|
|
|
|
Search: 
Latin American Herald Tribune
Venezuela Overview
Venezuelan Embassies & Consulates Around The World
Sites/Blogs about Venezuela
Venezuelan Newspapers
Facts about Venezuela
Venezuela Tourism
Embassies in Caracas

Colombia Overview
Colombian Embassies & Consulates Around the World
Government Links
Embassies in Bogota
Media
Sites/Blogs about Colombia
Educational Institutions

Stocks

Commodities
Crude Oil
US Gasoline Prices
Natural Gas
Gold
Silver
Copper

Euro
UK Pound
Australia Dollar
Canada Dollar
Brazil Real
Mexico Peso
India Rupee

Antigua & Barbuda
Aruba
Barbados
Cayman Islands
Cuba
Curacao
Dominica

Grenada
Haiti
Jamaica
Saint Kitts and Nevis
Saint Lucia
Saint Vincent and the Grenadines

Belize
Costa Rica
El Salvador
Honduras
Nicaragua
Panama

Bahamas
Bermuda
Mexico

Argentina
Brazil
Chile
Guyana
Paraguay
Peru
Uruguay

What's New at LAHT?
Follow Us On Facebook
Follow Us On Twitter
Most Viewed on the Web
Popular on Twitter
Receive Our Daily Headlines


  HOME | Opinion (Click here for more)

Beatrice Rangel: From Rio's Civic Carnival to the Summit of the Americas
Former Venezuela Presidential Chief of Staff Beatrice Rangel predicts that Venezuela's Maduro will be a no-show at April's Summit of the Americas.

By Beatrice E. Rangel

Most analysts are beginning to paint chaotic scenarios for the upcoming 8th Summit of the Americas, a gathering that brings together the heads of state of governments of the U.S., Canada and Latin America except, of course, for Cuba.

Analysts believe that given President Trump's notoriously famous short attention span and the penchant of Latin leaders for long and verbose presentations, the meeting could be cut short.

Worse, they also fear a showdown between the leaders of Bolivia, Nicaragua and Venezuela and the rest of the attendees. While I do not doubt that public sessions will be cut short in favor of one-on-ones between President Trump and his peers from Latin America, I doubt that Mr. Maduro will even show up given two facts: The Lima Group is about to meet on February 13th to demand heightened sanctions against his regime -- which has lost all claims to legitimacy by taking over other public powers, unleashing vicious repression and exterminating the population through hunger and lack of health care has finally reached the point of no return from totalitarianism .

This will most probably keep Mr Maduro away from Lima and close to Havana instead.

But there also is the thrust of discussions to be held in Lima among Hemispheric Leaders. According to Antonio Garcia Revilla, Peru's Summit Coordinator, our leaders will concentrate their discussion on the issue of corruption and how to fight and prevent this scourge. This would certainly be yet another reason for Mr Maduro to stay home. Thus, probabilities are high that Venezuela will miss the Summit for the first time.


Discussions about corruption seem to be quite a match to hemispheric challenges and circumstances.

To begin with, for the first time since Columbus decided to tour our hemisphere, the people of Latin America are reacting against corruption and have decided to sack corrupt politicians. From Brazil -- where the Escola's do Samba have correctly portrayed corruption as the new slavery -- to the halls of Mexico's Ministry of Justice -- where citizens have brought to trial former governors that stole meager resources from small towns and states -- citizens in Latin America are organizing themselves to fight corruption.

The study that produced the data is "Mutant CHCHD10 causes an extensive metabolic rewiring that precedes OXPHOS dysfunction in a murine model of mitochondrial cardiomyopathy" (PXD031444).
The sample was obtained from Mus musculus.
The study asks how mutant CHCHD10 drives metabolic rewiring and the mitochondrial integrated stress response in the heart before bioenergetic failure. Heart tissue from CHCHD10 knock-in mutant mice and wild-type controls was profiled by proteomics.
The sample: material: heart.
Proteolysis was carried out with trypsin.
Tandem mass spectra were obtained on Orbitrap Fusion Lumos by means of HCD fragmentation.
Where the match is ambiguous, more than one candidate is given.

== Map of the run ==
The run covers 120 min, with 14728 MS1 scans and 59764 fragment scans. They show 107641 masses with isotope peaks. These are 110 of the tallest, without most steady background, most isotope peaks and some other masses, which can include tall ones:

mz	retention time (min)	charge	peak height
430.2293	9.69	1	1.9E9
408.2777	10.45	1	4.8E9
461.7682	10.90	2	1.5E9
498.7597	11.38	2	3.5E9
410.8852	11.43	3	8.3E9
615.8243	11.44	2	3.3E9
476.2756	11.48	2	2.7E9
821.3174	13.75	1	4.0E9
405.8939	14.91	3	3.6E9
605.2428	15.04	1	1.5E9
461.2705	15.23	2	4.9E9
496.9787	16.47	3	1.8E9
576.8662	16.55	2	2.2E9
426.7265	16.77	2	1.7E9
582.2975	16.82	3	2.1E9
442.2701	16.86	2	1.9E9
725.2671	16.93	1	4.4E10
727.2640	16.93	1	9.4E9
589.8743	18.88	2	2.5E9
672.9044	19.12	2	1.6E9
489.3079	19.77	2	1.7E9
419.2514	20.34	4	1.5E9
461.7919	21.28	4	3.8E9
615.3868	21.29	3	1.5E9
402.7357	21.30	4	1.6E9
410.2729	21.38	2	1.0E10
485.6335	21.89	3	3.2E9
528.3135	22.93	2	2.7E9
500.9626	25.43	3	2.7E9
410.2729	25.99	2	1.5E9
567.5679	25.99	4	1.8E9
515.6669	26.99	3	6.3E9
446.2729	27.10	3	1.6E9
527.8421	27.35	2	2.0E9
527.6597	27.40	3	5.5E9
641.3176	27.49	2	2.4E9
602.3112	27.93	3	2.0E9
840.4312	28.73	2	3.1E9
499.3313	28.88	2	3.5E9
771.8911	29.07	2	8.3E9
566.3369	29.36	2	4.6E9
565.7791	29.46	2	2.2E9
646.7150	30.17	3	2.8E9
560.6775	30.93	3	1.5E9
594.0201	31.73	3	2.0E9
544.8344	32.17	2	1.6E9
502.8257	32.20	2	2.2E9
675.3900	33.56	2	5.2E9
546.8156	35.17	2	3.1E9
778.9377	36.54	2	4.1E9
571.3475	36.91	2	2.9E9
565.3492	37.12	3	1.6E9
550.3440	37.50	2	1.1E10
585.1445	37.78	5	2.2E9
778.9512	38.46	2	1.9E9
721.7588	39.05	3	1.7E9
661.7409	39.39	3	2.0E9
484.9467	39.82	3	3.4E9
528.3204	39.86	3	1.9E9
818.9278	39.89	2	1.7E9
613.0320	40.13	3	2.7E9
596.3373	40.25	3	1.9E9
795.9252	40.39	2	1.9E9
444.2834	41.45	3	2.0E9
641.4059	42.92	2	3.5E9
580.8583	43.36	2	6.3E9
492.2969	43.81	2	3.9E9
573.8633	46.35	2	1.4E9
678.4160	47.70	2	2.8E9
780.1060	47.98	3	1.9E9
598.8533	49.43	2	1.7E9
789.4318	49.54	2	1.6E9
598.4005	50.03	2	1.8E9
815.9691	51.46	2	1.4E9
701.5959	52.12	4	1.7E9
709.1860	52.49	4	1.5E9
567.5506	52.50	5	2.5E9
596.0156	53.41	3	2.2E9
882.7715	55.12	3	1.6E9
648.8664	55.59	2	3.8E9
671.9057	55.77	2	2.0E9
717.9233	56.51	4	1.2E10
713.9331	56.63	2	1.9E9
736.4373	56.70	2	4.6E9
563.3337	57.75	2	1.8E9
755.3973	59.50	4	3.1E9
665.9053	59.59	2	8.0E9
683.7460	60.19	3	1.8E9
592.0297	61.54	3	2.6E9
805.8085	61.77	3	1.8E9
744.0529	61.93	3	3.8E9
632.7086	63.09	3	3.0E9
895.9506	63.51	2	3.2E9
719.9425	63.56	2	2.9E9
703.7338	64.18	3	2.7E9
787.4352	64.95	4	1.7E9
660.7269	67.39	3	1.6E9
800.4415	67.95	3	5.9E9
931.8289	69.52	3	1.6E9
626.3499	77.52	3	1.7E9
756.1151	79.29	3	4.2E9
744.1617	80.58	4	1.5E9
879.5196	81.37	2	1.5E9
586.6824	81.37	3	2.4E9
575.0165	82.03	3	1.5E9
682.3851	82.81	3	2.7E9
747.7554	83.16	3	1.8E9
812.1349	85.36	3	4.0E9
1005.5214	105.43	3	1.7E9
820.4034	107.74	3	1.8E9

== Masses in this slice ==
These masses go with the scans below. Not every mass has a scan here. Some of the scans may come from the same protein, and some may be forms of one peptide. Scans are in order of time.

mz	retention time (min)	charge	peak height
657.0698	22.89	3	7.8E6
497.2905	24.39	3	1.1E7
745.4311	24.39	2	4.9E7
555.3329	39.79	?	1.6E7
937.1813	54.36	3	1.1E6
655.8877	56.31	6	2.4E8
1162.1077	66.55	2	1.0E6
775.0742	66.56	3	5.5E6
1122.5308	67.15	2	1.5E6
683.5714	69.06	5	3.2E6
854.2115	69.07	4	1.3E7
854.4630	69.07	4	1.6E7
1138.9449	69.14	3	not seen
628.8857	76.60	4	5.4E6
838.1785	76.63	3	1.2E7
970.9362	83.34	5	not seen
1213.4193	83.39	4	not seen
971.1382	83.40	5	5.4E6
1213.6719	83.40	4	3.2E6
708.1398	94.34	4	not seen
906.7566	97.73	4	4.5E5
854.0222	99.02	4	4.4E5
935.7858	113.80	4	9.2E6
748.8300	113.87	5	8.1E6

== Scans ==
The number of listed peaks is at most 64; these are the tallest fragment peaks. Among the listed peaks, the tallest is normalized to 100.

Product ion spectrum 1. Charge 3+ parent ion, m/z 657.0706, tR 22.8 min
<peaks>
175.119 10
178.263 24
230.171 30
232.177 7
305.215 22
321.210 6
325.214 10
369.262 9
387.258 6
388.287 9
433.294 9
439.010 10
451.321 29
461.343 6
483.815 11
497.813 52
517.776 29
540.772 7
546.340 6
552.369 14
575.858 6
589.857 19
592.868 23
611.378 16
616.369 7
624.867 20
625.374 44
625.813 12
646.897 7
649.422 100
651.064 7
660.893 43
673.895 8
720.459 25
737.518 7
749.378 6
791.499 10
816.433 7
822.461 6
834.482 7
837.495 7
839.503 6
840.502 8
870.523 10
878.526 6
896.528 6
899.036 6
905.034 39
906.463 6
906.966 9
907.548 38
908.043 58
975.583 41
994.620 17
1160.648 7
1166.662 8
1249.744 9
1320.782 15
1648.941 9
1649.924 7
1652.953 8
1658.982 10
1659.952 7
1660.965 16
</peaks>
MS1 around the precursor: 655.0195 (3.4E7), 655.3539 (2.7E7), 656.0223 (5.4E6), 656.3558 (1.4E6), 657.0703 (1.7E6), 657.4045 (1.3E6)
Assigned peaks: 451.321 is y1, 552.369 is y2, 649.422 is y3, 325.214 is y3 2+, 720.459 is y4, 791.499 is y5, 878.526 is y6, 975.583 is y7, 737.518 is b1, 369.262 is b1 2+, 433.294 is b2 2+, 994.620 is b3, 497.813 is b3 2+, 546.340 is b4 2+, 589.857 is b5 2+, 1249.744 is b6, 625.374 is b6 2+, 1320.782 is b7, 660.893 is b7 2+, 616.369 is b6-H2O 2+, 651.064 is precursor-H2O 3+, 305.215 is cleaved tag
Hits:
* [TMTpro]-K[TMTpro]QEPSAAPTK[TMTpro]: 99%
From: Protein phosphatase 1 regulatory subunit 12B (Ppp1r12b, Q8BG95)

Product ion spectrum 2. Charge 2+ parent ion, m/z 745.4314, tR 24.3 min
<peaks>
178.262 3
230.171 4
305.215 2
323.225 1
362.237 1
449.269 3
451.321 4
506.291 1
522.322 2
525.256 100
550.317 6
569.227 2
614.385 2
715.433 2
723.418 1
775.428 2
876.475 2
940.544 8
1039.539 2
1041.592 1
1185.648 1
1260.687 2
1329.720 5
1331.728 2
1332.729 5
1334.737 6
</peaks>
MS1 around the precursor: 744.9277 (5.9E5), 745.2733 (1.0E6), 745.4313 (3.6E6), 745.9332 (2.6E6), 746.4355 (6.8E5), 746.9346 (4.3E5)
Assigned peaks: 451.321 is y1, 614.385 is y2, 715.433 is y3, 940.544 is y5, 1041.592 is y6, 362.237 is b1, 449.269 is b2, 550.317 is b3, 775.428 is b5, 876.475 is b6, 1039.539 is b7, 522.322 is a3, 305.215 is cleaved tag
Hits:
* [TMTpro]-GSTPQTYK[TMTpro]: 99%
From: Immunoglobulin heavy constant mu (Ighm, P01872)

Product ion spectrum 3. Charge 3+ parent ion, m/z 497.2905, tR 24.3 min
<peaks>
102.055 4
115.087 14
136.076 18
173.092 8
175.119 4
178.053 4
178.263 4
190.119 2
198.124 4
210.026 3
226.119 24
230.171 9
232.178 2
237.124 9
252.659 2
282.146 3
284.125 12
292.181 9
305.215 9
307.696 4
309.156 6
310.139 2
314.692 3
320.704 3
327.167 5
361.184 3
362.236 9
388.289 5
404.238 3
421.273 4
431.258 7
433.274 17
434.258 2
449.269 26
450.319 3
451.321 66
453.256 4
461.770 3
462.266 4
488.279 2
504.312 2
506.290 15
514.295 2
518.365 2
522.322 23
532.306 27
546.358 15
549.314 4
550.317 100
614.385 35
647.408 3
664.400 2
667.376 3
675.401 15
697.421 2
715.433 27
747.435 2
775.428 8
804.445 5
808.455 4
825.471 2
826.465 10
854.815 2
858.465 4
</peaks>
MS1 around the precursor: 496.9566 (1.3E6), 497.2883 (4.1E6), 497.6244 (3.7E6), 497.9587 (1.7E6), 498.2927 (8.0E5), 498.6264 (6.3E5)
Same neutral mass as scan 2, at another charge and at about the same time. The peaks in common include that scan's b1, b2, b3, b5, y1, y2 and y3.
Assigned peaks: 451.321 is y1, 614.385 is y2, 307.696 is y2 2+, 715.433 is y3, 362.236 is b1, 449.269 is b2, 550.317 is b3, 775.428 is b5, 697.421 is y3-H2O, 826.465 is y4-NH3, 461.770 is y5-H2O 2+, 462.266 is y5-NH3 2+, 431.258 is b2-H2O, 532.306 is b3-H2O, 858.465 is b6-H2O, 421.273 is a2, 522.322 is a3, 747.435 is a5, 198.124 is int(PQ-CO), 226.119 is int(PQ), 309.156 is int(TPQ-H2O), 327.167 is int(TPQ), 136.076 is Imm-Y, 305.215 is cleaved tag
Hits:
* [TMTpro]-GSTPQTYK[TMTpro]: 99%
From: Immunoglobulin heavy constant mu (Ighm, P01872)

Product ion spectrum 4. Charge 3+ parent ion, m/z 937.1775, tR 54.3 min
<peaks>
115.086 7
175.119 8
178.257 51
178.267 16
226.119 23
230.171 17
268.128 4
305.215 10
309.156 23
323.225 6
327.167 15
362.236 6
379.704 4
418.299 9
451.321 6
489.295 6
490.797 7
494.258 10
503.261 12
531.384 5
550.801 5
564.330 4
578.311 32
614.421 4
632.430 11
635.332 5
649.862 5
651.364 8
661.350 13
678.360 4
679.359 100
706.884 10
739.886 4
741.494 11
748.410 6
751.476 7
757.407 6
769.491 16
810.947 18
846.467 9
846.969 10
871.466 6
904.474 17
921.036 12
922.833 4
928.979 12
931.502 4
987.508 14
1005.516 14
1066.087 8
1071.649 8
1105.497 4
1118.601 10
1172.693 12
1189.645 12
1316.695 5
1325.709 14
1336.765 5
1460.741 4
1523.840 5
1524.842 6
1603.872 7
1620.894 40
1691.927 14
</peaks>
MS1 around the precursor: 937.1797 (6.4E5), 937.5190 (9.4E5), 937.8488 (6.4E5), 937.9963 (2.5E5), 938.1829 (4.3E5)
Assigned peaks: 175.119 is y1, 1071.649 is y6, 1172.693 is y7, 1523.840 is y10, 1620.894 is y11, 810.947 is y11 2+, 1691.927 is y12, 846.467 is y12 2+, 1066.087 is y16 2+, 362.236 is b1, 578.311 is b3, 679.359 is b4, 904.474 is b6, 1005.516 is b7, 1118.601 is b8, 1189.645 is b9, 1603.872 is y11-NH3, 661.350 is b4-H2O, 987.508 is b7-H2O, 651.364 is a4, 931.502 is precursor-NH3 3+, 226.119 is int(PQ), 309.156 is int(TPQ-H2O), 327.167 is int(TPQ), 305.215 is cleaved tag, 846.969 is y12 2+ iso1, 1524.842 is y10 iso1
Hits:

At Rio's "blocos" costumes this year include people dressed as suitcases stuffed with stolen money. Some will dress up as Bitcoins. And while no country can claim it that has totally eradicated corruption, Latin Americans seem to be determined to get the monster back on the cave as they know all too well know that corruption is responsible for their terrible predicament: underdevelopment.

At the Summit, hemispheric leaders will consider for approval a document that reinforces the Guidelines established by the U.N. Convention against Corruption and that includes among many other proposals benchmarks for red tape reduction measures to enhance transparency, economic incentives to fight corruption, and above all technical cooperation among financial authorities to detect early financial flows that are not tied to legitimate economic activities.

This last measure empowers agencies like FinCen in the U.S. to trace the paths of corruption and act upon them. Definitively a very discouraging gathering for Venezuela!!

Beatrice Rangel is President & CEO of the AMLA Consulting Group, which provides growth and partnership opportunities in US and Hispanic markets. AMLA identifies the best potential partner for businesses which are eager to exploit the growing buying power of the US Hispanic market and for US Corporations seeking to find investment partners in Latin America. Previously, she was Chief of Staff for Venezuela President Carlos Andres Perez as well as Chief Strategist for the Cisneros Group of Companies.

For her work throughout Latin America, Rangel has been honored with the Order of Merit of May from Argentina, the Condor of the Andes Order from Bolivia, the Bernardo O'Higgins Order by Chile, the Order of Boyaca from Colombia, and the National Order of Jose Matías Delgado from El Salvador.

You can follow her on twitter @BEPA2009 or contact her directly at BRangel@amlaconsulting.com.



 

Enter your email address to subscribe to free headlines (and great cartoons so every email has a happy ending!) from the Latin American Herald Tribune:

 

Copyright Latin American Herald Tribune - 2005-2018 © All rights reserved